No Experience Necessary

The Twins introduced former Rays outfielder Rocco Baldelli as the team’s new manager on Thursday. (Photo courtesy of Minnesota Twins)

By Todd Brommelkamp/KGYM Radio

The Minnesota Twins have a new manager, literally and figuratively.

Rocco Baldelli was introduced as the club’s 17th manager Thursday, assuming the helm of a club that went 78 and 84 and finished second in the American League Central in 2018.

Baldelli, the sixth overall pick in the 2000 MLB Draft, has as much managerial experience and you and me. I take that back. Bruce Kimm still lives in the area and could be reading this. Otherwise, the point stands.

Gone are the days where managers paid their dues in a team’s minor league system, working their way up to a big league job. Jim Leyland got his first managerial gig in 1972 with the Clinton Pilots and wouldn’t grace a major league dugout until he was hired by the Pittsburgh Pirates in 1986.

Baldelli becomes the latest new hire to get his first taste of managing at the big league level. He won’t be the last.

In this day and age of analytics over all else, it’s easier and easier to understand why. Teams appear to be looking for young, open-minded managers who can connect with the clubhouse and the front office on different levels. Older managers who are set in their ways are gradually giving way to new-age thinkers like Philadelphia’s Gabe Kapler and Kevin Cash in Tampa.

Like those two, Baldelli is a former big league player. He won’t feel out of place in Minnesota’s locker room. In fact, Twins pitcher Jake Odorizzi, who pitched in Tampa when Baldelli was on the coaching staff, said he finds the former outfielder extremely relatable.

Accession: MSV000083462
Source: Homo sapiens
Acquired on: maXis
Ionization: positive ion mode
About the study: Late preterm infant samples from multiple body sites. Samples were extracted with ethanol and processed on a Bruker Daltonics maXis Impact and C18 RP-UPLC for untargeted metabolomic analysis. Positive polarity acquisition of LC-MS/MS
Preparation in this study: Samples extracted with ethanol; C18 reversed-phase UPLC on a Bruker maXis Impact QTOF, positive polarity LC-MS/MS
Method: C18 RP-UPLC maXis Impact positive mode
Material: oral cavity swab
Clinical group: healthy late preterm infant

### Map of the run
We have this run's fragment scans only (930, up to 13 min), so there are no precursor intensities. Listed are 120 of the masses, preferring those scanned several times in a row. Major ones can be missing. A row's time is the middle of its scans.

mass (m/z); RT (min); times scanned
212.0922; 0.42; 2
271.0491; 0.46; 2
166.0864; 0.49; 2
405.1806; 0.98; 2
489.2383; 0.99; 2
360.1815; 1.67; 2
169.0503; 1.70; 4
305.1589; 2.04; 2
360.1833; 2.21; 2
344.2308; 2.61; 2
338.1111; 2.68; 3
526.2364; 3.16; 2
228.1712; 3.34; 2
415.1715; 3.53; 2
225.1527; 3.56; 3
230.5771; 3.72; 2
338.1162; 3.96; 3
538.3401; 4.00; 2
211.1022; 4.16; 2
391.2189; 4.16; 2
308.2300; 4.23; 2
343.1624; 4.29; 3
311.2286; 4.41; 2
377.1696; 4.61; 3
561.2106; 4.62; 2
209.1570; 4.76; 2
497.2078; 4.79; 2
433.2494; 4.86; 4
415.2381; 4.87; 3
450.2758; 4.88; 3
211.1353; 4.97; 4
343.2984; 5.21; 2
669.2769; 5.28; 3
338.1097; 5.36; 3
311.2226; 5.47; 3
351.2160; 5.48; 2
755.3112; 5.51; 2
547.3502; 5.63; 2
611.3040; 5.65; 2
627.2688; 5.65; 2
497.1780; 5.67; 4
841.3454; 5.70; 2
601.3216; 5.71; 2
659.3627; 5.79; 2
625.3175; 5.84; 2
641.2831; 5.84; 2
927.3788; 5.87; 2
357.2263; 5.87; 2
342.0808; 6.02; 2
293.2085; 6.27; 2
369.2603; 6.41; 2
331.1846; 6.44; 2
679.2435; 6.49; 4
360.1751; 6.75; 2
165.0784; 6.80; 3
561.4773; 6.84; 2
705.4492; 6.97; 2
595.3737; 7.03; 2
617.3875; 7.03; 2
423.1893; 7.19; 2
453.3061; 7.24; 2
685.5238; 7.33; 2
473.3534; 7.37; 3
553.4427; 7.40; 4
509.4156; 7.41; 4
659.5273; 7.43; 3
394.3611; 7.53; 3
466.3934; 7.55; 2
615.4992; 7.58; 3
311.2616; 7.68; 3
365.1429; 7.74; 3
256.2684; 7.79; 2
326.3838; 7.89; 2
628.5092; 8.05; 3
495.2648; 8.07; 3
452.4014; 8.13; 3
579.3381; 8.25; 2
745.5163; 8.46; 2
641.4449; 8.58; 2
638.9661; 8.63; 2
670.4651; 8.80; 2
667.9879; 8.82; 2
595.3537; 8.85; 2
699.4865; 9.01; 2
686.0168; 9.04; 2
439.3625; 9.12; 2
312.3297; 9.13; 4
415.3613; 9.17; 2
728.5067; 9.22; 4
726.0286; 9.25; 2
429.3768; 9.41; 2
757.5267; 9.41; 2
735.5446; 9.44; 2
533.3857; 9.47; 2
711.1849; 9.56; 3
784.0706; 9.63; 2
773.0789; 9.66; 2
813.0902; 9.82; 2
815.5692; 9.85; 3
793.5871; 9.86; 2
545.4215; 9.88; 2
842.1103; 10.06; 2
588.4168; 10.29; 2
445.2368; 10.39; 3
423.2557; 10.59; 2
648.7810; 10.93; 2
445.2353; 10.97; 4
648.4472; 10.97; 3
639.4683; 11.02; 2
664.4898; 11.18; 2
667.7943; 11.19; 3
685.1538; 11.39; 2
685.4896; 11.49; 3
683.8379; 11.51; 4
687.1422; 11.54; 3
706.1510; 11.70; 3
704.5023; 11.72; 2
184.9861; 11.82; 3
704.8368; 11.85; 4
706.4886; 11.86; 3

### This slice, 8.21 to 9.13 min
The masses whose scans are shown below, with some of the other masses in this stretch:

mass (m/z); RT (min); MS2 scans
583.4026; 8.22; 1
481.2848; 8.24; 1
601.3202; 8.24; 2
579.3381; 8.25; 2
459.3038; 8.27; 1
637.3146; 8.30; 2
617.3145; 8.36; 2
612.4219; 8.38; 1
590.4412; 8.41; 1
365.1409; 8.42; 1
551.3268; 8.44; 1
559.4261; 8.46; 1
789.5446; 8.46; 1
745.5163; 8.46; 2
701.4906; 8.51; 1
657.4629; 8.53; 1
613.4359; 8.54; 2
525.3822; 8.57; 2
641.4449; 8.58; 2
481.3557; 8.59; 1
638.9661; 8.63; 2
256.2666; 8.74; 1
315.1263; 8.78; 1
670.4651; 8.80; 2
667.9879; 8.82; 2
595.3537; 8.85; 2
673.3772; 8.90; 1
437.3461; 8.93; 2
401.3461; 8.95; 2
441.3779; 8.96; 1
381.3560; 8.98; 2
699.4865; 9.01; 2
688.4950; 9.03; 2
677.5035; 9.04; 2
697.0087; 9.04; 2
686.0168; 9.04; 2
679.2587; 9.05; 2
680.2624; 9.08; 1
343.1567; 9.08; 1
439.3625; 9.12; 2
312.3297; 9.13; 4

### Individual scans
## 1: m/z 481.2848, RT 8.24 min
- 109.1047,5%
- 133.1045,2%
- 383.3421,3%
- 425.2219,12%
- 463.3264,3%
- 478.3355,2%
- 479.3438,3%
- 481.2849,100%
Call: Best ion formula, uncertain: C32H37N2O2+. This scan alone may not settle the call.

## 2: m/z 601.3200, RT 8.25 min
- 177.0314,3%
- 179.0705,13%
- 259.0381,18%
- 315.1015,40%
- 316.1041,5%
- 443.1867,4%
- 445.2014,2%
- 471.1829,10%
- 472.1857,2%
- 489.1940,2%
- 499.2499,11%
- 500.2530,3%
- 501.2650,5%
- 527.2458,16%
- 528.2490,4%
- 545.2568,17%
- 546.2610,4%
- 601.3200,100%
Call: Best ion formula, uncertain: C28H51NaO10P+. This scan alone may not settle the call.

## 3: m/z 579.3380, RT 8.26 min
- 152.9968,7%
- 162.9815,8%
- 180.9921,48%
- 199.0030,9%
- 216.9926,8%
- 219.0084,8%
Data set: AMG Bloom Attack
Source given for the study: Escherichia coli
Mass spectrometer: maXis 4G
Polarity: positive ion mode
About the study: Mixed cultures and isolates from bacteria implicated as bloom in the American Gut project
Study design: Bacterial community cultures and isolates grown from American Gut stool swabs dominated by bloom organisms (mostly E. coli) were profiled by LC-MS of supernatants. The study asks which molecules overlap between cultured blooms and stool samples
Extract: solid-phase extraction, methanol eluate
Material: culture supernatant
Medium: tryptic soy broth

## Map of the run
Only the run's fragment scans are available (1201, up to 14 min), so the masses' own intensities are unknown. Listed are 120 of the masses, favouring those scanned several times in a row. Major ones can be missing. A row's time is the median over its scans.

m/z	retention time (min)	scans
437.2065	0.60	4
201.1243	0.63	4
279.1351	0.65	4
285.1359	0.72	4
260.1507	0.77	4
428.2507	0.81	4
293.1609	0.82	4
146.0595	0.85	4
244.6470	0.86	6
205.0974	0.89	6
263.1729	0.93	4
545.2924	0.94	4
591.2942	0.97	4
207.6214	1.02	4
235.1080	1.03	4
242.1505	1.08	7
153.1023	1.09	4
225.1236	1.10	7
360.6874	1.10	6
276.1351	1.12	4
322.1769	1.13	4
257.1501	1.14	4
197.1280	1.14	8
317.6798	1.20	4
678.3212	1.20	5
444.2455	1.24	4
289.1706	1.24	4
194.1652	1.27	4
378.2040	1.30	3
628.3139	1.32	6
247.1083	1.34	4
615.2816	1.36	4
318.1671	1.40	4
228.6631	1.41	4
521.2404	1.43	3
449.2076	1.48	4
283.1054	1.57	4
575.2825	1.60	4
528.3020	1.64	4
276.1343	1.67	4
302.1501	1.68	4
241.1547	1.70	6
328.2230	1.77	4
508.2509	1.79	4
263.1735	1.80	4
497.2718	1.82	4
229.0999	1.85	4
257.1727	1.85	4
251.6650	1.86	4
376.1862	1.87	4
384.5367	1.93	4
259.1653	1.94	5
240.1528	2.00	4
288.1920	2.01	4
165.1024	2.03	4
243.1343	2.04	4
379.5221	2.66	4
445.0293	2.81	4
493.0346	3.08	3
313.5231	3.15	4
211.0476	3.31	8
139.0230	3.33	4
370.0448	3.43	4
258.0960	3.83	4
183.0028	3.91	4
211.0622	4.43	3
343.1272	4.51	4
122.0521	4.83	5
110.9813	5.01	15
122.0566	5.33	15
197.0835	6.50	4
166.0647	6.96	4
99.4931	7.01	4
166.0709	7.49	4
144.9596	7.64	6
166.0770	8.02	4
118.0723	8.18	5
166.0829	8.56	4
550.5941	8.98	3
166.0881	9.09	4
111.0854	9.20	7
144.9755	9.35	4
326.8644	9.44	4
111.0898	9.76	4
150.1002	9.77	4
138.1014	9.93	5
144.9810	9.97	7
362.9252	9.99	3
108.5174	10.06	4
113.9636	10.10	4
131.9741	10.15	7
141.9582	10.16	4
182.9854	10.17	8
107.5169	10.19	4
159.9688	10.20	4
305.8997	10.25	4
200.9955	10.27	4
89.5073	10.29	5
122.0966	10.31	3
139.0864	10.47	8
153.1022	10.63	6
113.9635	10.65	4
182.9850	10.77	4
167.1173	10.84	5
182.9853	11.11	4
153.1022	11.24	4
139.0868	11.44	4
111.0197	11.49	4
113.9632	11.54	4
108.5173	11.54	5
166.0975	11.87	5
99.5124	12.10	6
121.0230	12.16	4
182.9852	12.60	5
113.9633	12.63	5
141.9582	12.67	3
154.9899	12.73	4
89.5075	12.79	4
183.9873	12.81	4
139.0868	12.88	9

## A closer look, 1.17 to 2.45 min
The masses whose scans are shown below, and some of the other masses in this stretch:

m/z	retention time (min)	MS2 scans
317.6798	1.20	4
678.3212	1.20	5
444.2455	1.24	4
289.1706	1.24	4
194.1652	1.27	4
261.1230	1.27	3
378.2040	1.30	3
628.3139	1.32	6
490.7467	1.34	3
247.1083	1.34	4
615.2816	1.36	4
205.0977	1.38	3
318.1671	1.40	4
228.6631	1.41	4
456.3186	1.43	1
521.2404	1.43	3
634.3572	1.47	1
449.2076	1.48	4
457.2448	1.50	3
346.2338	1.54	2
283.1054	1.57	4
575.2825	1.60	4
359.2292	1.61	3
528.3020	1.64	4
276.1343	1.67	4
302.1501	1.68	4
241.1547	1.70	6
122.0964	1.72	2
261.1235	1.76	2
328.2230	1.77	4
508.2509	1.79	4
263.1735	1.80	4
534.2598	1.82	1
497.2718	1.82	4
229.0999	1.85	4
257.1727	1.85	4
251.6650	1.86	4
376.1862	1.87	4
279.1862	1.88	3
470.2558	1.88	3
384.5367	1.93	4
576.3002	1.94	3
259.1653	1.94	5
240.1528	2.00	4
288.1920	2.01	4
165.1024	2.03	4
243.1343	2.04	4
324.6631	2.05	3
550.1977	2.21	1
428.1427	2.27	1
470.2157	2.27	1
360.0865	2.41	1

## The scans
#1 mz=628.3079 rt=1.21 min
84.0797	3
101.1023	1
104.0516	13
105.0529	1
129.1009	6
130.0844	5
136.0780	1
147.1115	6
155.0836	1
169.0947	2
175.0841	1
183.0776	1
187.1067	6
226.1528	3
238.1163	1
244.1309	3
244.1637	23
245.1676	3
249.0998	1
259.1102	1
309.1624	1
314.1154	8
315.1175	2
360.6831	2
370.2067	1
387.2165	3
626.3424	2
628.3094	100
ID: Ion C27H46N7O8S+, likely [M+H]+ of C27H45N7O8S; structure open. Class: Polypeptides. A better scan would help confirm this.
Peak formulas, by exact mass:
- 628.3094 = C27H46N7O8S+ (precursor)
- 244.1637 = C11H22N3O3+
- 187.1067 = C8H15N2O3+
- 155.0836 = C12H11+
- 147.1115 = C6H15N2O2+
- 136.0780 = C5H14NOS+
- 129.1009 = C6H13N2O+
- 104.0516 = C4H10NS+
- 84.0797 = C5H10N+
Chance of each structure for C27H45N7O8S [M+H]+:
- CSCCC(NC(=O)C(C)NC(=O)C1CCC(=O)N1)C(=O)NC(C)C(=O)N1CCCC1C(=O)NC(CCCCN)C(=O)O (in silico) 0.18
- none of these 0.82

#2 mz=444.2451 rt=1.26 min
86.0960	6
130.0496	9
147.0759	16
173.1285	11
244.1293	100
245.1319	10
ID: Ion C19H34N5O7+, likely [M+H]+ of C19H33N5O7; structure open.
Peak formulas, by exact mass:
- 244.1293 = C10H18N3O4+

That’s not to say you need to have played in the major leagues to hold a team’s attention. Cubs manager Joe Maddon’s playing career topped out in the California League, one level above the Midwest League. Yet he’s successfully led both the Rays and Cubs to postseason success.

Maddon, coincidentally, is one of three well-known managers Baldelli played and learned under. Prior to Maddon’s arrival, Lou Piniella was the skipper of the team then known as the Devil Rays. Near the end of Baldelli’s career he spent 2009 playing in Boston for Terry Francona. It’s safe to assume a bit of each man rubbed off on a player who has long been rumored to have harbored managerial asperations.

Now, Baldelli will get his chance. The AL Central should be wide open in the coming years. Sure, Cleveland is at the top now but teams like the Twins and White Sox have promising young players set to serve as the core of their big league teams for years to come. Baldelli isn’t like his pal Charlie Montoyo, who left his job as Tampa’s bench coach to lead Toronto against the likes of New York and Boston in the East.

Will the Baldelli experiment work at Target Field? Only time will tell, of course. The Twins relatively new front office inherited Paul Molitor and took its time in evaluating the organization from top to bottom. Derek Falvey and Thad Luh-veen have begun to bring the Twins’ baseball operations department into the 21st century and in Baldelli they have the new face of those efforts.

By the way Twins fans, Opening Day is only 153 days away.